Okay, here we go…
Services on embassyOS
As of the current version of embassyOS, every service is packaged in a container that’s hosted using Docker. This includes not only Syncthing, but even the web-based File Browser. From the Service Container section of the user manual:
Each service is compartmentalized into its own “container.” At this time, this normally means a Docker container, however embassyOS is modular and other options will be available soon. There are several reasons for doing this, including security, ease of use, and maintenance.
The enhanced security comes with a price – a more complicated setup.
A container provides an isolated environment for an app to run in. It’s like putting a RC toy in something so that it can’t run out of control. For it to be fun, it has to be the right container for the right toy (e.g., a sailboat in a sandbox vs. a truck in a pool).
In order for an app to access resources outside of its container, suitable connections are required. Likewise, for a toy boat to sail from one pool to another, the best option is a channel of water between the pools. However, that same channel of water would be practically useless for a toy truck.
You’ve been using the web-based File Browser, and possibly network share(s), to upload files to your Embassy One server. Now you want to set up a peer-to-peer file sync between an Embassy One server, a MacBook, an Android smartphone, and an iPhone using Syncthing.
But in order for that to work, the File Browser and Syncthing must be able to access the same files and folders (i.e., a suitable channel must connect the two isolated services).
The good news is that based on the screenshots you’ve posted so far, there doesn’t appear to be anything wrong with Syncthing or its settings. Note how both the Syncthing folders ActiveClientsSyncT and NOTES share the same base path of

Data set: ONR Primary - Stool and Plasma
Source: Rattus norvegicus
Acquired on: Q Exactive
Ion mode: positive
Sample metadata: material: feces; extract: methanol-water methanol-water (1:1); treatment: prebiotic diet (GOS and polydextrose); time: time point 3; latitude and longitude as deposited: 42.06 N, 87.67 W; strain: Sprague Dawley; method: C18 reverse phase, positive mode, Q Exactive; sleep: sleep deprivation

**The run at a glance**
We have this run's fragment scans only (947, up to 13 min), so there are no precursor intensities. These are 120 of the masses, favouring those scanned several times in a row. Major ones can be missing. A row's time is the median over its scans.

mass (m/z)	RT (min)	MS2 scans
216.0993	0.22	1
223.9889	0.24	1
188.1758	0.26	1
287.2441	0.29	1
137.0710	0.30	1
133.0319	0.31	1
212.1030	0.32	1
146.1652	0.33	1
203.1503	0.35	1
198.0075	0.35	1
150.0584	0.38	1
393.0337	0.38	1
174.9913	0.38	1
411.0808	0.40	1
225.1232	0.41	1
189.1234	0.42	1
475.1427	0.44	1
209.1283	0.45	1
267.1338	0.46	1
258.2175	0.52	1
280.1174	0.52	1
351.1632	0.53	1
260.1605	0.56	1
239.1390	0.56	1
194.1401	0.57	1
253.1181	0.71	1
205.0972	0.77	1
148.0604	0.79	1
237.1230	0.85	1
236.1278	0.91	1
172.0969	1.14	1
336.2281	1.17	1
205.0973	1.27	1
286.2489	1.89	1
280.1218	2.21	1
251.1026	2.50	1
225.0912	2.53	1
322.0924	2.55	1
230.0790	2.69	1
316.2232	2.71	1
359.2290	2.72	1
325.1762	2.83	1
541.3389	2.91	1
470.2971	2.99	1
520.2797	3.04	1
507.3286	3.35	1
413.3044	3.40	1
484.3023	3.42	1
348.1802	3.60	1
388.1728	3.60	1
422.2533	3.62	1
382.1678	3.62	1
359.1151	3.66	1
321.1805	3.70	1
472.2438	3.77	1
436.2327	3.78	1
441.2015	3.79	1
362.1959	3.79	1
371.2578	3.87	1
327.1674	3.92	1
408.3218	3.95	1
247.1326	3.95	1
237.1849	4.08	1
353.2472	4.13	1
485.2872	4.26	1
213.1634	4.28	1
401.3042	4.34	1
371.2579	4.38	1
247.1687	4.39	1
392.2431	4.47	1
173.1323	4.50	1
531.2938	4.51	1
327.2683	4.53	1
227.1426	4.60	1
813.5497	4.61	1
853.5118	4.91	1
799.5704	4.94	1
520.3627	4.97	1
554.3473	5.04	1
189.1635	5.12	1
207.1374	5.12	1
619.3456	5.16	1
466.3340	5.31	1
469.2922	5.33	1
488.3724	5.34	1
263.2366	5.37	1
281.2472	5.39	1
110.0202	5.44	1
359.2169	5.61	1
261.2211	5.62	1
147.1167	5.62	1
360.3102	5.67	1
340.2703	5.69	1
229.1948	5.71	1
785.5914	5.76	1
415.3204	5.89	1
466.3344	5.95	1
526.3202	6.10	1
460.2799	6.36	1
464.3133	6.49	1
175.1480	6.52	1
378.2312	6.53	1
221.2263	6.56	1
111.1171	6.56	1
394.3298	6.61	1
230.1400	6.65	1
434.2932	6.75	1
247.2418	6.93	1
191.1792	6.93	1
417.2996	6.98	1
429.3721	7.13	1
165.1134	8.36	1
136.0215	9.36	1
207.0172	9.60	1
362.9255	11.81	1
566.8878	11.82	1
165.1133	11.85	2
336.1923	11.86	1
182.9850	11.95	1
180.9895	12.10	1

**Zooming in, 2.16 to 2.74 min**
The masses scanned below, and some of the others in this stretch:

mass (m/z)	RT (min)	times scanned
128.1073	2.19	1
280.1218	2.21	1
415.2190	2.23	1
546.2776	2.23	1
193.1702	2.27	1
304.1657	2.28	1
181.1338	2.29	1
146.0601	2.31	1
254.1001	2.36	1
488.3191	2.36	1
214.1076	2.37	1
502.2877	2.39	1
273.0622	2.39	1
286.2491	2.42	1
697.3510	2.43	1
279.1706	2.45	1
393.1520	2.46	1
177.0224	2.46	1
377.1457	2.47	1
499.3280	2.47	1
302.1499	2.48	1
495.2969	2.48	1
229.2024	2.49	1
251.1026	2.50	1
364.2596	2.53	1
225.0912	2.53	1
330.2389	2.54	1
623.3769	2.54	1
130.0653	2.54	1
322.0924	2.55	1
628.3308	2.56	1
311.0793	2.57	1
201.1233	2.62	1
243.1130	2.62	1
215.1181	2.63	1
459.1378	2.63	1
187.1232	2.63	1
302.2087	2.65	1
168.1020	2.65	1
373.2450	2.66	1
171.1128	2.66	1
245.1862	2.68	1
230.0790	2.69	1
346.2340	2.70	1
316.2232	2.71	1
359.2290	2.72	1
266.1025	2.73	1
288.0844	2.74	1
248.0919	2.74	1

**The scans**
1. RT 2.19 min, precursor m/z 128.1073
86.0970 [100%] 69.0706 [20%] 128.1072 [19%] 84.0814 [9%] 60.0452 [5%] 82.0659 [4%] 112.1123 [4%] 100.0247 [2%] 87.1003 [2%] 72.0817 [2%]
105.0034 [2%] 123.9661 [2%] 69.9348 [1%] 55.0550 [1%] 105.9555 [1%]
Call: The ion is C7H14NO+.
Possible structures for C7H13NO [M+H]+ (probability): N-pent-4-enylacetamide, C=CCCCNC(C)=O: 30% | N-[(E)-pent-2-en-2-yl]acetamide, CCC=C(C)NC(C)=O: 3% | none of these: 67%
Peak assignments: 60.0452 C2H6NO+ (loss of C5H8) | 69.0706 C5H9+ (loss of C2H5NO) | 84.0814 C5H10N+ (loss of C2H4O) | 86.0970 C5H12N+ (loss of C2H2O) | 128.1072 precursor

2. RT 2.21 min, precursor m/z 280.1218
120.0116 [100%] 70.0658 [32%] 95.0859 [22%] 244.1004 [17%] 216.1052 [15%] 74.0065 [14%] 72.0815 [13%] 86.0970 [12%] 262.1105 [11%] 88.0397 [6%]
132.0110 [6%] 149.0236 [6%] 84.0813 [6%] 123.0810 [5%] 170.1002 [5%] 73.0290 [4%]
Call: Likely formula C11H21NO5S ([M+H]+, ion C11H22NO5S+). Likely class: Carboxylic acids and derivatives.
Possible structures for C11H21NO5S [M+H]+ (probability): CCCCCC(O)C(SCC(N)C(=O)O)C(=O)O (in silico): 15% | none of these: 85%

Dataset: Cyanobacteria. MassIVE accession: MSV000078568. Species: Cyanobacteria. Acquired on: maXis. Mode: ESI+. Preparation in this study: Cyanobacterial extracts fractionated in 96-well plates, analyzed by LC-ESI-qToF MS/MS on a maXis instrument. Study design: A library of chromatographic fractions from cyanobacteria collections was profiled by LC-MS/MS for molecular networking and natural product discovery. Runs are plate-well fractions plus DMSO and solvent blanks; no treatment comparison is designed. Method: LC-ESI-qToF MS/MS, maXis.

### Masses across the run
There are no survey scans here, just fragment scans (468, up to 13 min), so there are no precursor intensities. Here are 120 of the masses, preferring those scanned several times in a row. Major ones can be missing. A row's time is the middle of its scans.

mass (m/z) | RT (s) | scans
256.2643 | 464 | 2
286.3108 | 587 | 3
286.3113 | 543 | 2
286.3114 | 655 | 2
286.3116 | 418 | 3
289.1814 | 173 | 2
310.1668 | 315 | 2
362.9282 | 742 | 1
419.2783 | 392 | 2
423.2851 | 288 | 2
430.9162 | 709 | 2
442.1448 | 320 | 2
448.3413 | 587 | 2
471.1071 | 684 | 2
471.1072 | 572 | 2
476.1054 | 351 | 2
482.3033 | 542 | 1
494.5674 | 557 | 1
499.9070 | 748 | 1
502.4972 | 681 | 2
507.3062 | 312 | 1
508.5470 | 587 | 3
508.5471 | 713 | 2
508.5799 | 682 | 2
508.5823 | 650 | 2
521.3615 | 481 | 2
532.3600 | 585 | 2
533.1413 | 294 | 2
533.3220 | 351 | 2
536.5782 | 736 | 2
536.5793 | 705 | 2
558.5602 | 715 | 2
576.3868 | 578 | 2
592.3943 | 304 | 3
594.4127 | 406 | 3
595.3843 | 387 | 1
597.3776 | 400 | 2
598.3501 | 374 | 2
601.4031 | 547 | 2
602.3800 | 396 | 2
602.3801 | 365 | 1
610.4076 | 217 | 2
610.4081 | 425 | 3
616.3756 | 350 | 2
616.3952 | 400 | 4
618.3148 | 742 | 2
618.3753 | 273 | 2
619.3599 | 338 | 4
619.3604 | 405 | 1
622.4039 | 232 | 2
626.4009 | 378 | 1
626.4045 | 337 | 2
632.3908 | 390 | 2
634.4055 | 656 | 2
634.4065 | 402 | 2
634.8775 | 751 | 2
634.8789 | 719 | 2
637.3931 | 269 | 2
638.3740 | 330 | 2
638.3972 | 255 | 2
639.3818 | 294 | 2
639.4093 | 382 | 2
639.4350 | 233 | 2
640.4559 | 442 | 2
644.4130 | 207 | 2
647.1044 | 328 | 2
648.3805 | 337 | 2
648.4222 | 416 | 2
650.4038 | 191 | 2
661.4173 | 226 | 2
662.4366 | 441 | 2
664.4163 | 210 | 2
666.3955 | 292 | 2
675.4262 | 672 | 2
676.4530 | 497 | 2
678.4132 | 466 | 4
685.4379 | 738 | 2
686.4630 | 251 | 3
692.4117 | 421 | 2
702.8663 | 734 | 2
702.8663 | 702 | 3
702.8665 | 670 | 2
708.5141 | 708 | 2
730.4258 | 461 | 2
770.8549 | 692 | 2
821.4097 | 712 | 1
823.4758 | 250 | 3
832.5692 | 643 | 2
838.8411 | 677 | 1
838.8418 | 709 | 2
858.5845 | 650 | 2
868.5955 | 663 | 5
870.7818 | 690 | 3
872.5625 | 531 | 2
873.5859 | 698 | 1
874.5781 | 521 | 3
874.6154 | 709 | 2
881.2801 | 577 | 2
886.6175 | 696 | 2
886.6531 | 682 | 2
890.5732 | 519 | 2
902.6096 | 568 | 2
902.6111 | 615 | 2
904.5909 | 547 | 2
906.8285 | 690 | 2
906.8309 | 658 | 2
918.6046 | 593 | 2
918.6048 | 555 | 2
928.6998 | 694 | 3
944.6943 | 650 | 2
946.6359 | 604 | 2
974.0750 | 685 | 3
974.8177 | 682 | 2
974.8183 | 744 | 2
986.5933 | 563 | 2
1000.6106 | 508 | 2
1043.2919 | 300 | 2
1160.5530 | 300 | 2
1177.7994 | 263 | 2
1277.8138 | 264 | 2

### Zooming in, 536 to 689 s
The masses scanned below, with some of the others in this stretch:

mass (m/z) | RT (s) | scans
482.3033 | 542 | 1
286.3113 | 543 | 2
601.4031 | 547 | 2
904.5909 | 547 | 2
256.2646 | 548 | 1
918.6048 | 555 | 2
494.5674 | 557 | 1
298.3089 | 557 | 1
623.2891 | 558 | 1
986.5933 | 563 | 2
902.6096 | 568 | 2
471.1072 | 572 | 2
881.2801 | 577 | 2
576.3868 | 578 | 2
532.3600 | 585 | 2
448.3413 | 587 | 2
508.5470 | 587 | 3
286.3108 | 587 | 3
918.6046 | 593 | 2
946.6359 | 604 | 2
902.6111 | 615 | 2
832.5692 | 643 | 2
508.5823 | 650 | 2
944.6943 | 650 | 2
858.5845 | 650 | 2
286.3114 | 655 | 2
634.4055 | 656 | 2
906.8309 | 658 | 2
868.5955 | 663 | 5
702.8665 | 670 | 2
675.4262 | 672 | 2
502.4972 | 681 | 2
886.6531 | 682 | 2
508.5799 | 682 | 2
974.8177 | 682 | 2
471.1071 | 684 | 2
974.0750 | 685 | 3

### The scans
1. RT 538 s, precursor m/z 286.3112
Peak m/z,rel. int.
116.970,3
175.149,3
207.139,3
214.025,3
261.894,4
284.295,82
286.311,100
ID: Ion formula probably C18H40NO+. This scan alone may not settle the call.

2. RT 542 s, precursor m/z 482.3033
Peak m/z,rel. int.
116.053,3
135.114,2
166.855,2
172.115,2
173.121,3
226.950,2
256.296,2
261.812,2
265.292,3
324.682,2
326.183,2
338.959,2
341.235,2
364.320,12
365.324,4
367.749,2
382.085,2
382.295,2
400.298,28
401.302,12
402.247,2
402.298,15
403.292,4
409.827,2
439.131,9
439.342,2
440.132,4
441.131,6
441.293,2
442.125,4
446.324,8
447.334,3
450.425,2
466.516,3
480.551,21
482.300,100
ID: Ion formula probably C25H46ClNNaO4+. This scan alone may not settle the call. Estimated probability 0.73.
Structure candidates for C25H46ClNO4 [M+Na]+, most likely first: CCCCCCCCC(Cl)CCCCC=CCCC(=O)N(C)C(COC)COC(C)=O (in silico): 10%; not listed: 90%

None of the earlier screenshots indicated that Syncthing is wrong when it said there were no files and folders found under
Perhaps the original screenshot was truncated, but the files and folders listed under the Share Management tab in the File Browser service looks incomplete:
Focusing just on the Syncthing-related items:
/syncthing/ActiveClientsSyncT/.stfolder/CDC New Masking Guidelines.jpg
/syncthing/ActiveClientsSyncT/CDC New Masking Guidelines.jpg
There’s a .jpg and .odt file matching Syncthing’s scan results of 2 files and 0 folders for Syncthing folder ActiveClientsSyncT (Syncthing doesn’t count its own
So, where is
(I suspect that the folder configured in Syncthing isn’t actually the same one you’ve been adding files and folders into via File Browser.)
I downloaded embassyOS for x86 to take a closer look at how it works. Having used a number of NAS-oriented software appliances, while embassyOS doesn’t have as many features and more seamless UI as OpenFiler, OpenMediaVault, TrueNAS, Unraid, and others, it’s still pretty good for its intended audience.
It only took a few clicks to install File Browser and Syncthing, then just a few minutes more to set up folders to sync with a Linux workstation.
docker container list and
docker image list:
CONTAINER ID IMAGE COMMAND CREATED STATUS PORTS NAMES
b3bb2e324819 start9/syncthing/main:220.127.116.11 "tini entrypoint.sh" 3 minutes ago Up 2 minutes 8384/tcp, 8384/udp, 22000/tcp, 22000/udp syncthing.embassy
a993a6f79ad3 start9/filebrowser/main:18.104.22.168 "docker_entrypoint.sh" 34 minutes ago Up 34 minutes filebrowser.embassy
REPOSITORY TAG IMAGE ID CREATED SIZE
start9/x_system/compat latest 050a7c7591cb 2 weeks ago 92.3MB
start9/x_system/utils latest c1976a03f9f8 3 weeks ago 24.8MB
start9/syncthing/main 22.214.171.124 f8d826fafb31 3 weeks ago 45.7MB